Grand opera and theatre productions despite declining finances? A new form of management assures that the Empress can continue to enjoy her favourite forms of entertainment: she grants a lease on a disused real tennis court for use as a theatre.
Shortly after Maria Theresa ascended the throne an opportunity arose of setting up a theatre at minimal expense by granting a lease on the disused real tennis court at the Hofburg. This became known as the ‘Theatre beside the Burg’ or Burgtheater for short, and stood on Michaelerplatz. Dating from 1540, this building had been used for playing jeu de paume, a forerunner of lawn tennis, until the beginning of the eighteenth century. There was a total of four of these courts in Vienna, commemorated today in street names such as Ballgasse or Ballhausplatz. The interiors of these barn-like buildings were painted black, so that it was easier to see the white balls used in the game. Over time, all these courts were eventually converted into theatres.
Back in 1720, Charles VI had begun to assign the administration of the court theatres to lessees called Apaldatores who were subsidized by the court with fixed sums of money. His daughter continued this system and in 1741 granted a lease on the former real tennis court to the ‘entrepreneur of the court operas, serenatas and the holy tombs’, Carl Joseph de Selliers, ‘that he may furnish it as an opera house and theatre at his own expense’. The exterior and maintenance was the responsibility of the Hofbauamt (court office in charge of building works) and was to be ‘achieved at the expense of official court funds’..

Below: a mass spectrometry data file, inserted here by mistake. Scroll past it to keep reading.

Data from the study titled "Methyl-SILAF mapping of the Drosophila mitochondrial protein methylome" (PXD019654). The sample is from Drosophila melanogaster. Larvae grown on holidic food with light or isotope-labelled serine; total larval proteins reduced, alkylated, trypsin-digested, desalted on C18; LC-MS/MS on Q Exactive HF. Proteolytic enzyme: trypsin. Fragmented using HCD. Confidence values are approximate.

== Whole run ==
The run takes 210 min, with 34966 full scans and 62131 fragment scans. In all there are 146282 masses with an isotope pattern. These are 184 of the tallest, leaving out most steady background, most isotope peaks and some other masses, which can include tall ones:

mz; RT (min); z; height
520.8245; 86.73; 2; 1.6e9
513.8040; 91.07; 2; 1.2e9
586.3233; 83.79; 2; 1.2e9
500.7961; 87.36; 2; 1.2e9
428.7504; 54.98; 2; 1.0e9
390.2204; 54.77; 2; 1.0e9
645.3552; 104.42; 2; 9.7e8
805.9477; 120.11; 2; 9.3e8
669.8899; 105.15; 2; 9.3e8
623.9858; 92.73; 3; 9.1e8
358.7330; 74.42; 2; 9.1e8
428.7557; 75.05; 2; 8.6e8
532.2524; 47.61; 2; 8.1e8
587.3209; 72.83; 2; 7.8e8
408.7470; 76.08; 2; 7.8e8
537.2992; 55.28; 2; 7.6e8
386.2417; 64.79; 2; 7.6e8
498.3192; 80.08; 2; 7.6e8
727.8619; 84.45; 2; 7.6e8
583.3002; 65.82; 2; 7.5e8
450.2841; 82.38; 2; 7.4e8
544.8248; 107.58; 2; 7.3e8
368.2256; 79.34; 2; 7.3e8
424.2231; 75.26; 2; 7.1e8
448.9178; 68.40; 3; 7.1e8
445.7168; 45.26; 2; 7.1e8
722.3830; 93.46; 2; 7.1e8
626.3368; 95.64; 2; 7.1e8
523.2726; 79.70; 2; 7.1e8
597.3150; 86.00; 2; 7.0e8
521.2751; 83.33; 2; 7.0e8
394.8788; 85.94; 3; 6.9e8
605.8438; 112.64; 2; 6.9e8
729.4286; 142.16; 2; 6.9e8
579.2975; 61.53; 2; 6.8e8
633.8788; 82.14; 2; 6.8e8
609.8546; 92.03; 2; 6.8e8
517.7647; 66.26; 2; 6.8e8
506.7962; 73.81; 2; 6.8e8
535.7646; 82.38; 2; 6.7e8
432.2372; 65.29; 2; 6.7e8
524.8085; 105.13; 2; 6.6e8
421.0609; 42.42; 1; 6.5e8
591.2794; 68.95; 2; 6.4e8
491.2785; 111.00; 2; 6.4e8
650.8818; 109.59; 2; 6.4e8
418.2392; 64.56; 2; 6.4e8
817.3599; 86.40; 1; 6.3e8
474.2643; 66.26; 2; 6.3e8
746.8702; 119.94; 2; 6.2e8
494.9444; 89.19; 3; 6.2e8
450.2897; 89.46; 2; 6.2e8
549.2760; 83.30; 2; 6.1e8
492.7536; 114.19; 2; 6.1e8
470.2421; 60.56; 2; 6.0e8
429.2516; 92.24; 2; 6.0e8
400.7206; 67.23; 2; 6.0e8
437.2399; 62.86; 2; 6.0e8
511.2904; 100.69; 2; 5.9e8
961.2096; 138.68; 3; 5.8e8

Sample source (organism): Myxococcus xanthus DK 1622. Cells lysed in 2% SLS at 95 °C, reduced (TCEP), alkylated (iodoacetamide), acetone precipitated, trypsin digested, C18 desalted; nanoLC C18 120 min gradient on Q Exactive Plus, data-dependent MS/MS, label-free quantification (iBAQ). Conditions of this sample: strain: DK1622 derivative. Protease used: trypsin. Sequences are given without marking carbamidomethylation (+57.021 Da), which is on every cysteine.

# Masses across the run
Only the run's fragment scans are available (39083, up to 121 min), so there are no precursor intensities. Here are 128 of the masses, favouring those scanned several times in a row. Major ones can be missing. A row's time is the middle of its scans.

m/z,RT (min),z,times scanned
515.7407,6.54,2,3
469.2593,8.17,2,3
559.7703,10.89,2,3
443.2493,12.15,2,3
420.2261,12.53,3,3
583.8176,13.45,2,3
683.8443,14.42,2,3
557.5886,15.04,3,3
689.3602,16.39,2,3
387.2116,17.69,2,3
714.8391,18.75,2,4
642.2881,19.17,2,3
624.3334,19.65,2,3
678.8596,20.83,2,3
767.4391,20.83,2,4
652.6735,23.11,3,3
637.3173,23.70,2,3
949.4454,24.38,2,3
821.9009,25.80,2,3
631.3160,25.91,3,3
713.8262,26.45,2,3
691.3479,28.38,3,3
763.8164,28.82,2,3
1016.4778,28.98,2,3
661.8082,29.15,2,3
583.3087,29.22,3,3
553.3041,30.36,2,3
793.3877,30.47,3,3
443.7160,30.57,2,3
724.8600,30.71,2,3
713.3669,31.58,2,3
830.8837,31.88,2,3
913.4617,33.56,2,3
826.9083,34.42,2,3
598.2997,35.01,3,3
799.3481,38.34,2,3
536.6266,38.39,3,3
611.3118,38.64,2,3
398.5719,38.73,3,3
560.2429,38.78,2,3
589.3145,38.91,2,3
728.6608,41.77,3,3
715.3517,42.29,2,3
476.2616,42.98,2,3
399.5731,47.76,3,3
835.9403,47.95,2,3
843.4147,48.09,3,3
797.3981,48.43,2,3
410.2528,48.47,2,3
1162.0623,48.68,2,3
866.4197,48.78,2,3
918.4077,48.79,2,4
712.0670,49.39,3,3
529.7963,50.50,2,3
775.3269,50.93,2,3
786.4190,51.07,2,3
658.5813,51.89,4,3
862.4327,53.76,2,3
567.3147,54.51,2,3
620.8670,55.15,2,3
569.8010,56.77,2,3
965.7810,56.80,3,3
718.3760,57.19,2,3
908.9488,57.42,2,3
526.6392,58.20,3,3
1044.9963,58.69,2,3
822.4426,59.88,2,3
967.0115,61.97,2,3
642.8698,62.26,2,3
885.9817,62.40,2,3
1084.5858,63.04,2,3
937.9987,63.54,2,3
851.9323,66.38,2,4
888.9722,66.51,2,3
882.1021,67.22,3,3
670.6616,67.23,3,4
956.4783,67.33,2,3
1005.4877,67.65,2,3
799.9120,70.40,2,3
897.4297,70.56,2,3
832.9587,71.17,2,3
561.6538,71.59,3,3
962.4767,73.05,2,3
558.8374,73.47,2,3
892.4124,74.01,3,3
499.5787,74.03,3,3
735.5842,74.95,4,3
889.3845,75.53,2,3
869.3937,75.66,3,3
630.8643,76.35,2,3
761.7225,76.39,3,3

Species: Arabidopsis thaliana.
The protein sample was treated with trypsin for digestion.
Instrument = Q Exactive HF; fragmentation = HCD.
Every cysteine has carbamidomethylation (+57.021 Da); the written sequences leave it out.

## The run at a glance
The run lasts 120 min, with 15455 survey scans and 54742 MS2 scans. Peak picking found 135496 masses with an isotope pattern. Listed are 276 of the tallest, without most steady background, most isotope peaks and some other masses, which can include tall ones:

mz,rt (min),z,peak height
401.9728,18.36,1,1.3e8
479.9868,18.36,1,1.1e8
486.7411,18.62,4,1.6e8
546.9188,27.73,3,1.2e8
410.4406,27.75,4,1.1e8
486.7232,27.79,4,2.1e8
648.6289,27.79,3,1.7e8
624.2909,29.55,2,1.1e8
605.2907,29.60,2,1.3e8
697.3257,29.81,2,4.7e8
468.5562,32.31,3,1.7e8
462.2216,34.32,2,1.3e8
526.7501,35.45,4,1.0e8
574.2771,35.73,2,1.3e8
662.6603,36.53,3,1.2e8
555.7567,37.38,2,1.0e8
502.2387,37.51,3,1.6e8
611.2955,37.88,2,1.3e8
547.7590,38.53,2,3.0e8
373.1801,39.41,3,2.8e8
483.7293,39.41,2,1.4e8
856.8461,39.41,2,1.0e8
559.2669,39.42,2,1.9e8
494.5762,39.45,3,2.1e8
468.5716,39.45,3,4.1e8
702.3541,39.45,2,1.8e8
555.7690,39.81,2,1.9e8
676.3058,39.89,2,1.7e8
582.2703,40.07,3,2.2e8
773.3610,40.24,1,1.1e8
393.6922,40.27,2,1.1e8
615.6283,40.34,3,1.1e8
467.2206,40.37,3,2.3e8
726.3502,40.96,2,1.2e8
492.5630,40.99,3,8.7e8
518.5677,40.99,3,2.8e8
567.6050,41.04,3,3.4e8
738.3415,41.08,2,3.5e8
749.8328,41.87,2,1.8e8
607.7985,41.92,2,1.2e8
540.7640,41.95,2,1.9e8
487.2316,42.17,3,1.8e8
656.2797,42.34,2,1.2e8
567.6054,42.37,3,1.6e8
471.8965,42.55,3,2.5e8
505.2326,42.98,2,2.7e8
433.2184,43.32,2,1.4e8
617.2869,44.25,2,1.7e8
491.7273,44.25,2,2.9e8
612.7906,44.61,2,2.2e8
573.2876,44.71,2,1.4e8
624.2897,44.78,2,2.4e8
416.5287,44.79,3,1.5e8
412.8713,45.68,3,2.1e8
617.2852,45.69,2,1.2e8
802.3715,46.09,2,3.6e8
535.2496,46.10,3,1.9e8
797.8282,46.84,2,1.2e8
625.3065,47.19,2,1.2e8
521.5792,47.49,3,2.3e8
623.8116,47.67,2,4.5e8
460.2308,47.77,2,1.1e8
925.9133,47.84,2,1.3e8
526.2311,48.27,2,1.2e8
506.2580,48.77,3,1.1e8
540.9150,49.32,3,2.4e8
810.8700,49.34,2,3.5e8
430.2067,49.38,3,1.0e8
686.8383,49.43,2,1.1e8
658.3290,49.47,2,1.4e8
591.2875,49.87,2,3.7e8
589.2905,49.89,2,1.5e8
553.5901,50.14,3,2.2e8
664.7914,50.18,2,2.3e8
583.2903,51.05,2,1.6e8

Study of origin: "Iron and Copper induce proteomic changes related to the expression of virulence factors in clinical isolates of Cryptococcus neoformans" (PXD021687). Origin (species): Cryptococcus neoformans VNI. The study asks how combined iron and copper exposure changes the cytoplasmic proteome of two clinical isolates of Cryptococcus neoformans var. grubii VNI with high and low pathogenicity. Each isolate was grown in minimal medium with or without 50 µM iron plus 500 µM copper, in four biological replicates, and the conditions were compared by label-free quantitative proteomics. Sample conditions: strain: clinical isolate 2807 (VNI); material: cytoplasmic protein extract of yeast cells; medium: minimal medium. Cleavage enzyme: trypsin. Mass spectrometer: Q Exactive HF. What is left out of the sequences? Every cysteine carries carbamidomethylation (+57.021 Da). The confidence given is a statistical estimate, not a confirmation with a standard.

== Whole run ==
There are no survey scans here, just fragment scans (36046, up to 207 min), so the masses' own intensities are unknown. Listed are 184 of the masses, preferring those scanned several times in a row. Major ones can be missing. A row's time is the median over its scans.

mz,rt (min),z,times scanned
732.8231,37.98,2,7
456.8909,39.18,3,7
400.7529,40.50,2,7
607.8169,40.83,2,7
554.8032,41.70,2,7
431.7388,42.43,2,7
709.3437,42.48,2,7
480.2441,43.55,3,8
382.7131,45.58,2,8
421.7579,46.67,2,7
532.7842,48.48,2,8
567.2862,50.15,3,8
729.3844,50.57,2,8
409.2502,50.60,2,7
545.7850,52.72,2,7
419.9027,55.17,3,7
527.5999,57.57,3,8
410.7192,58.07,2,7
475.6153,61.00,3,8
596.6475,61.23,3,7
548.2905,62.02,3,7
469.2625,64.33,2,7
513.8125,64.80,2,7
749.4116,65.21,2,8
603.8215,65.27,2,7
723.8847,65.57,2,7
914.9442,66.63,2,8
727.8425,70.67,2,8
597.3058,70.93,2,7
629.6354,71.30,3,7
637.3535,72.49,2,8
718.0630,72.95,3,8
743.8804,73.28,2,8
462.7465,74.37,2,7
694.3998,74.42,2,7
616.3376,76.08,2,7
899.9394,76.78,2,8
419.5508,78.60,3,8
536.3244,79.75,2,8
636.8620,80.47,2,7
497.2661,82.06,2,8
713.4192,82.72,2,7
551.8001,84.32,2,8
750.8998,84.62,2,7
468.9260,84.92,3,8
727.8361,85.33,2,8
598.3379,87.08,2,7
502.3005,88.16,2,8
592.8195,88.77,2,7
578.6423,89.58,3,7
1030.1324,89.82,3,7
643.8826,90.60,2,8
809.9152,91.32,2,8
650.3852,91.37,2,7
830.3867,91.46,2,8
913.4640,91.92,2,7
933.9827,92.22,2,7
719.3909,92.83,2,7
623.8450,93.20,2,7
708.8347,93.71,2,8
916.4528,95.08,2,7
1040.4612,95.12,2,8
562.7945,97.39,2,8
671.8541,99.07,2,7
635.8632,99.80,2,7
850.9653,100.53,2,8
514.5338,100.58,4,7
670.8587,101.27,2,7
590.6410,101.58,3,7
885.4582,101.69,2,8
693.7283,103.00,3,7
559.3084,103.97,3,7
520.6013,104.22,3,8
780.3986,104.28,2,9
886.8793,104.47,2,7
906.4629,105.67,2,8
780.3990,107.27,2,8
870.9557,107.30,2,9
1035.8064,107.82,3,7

Selliers was contracted „there daily to produce to the several diversion of the public and Her Majesty either an opera or a comedy, German or foreign, as requested by the Court, in return for which he may take payment, to be set by himself according to the differences in the seating, to be taken from the public to be admitted, and thus enjoy the use of the theatre.“
In addition Selliers had taken a lease on the Kärntnertortheater, which he also ran himself.
From the construction accounts it is evident that the remodelling of the real tennis court, proposed by a partnership of aristocrats in 1748, during the course of which the Redoute ballrooms were also built, amounted to a complete rebuilding of the existing structure: 8,865 cartloads of rubble were removed and 198,240 bricks used. Work on the construction continued night and day, while performances continued to be given. In May 1748 the theatre – ‘most splendidly enlarged and decorated’ – was opened.
Selliers eventually became bankrupt, and the management of the theatre reverted to the court. Joseph II promoted the establishment of a national theatre that would serve the ‘Publico’ as well as merely courtly concerns.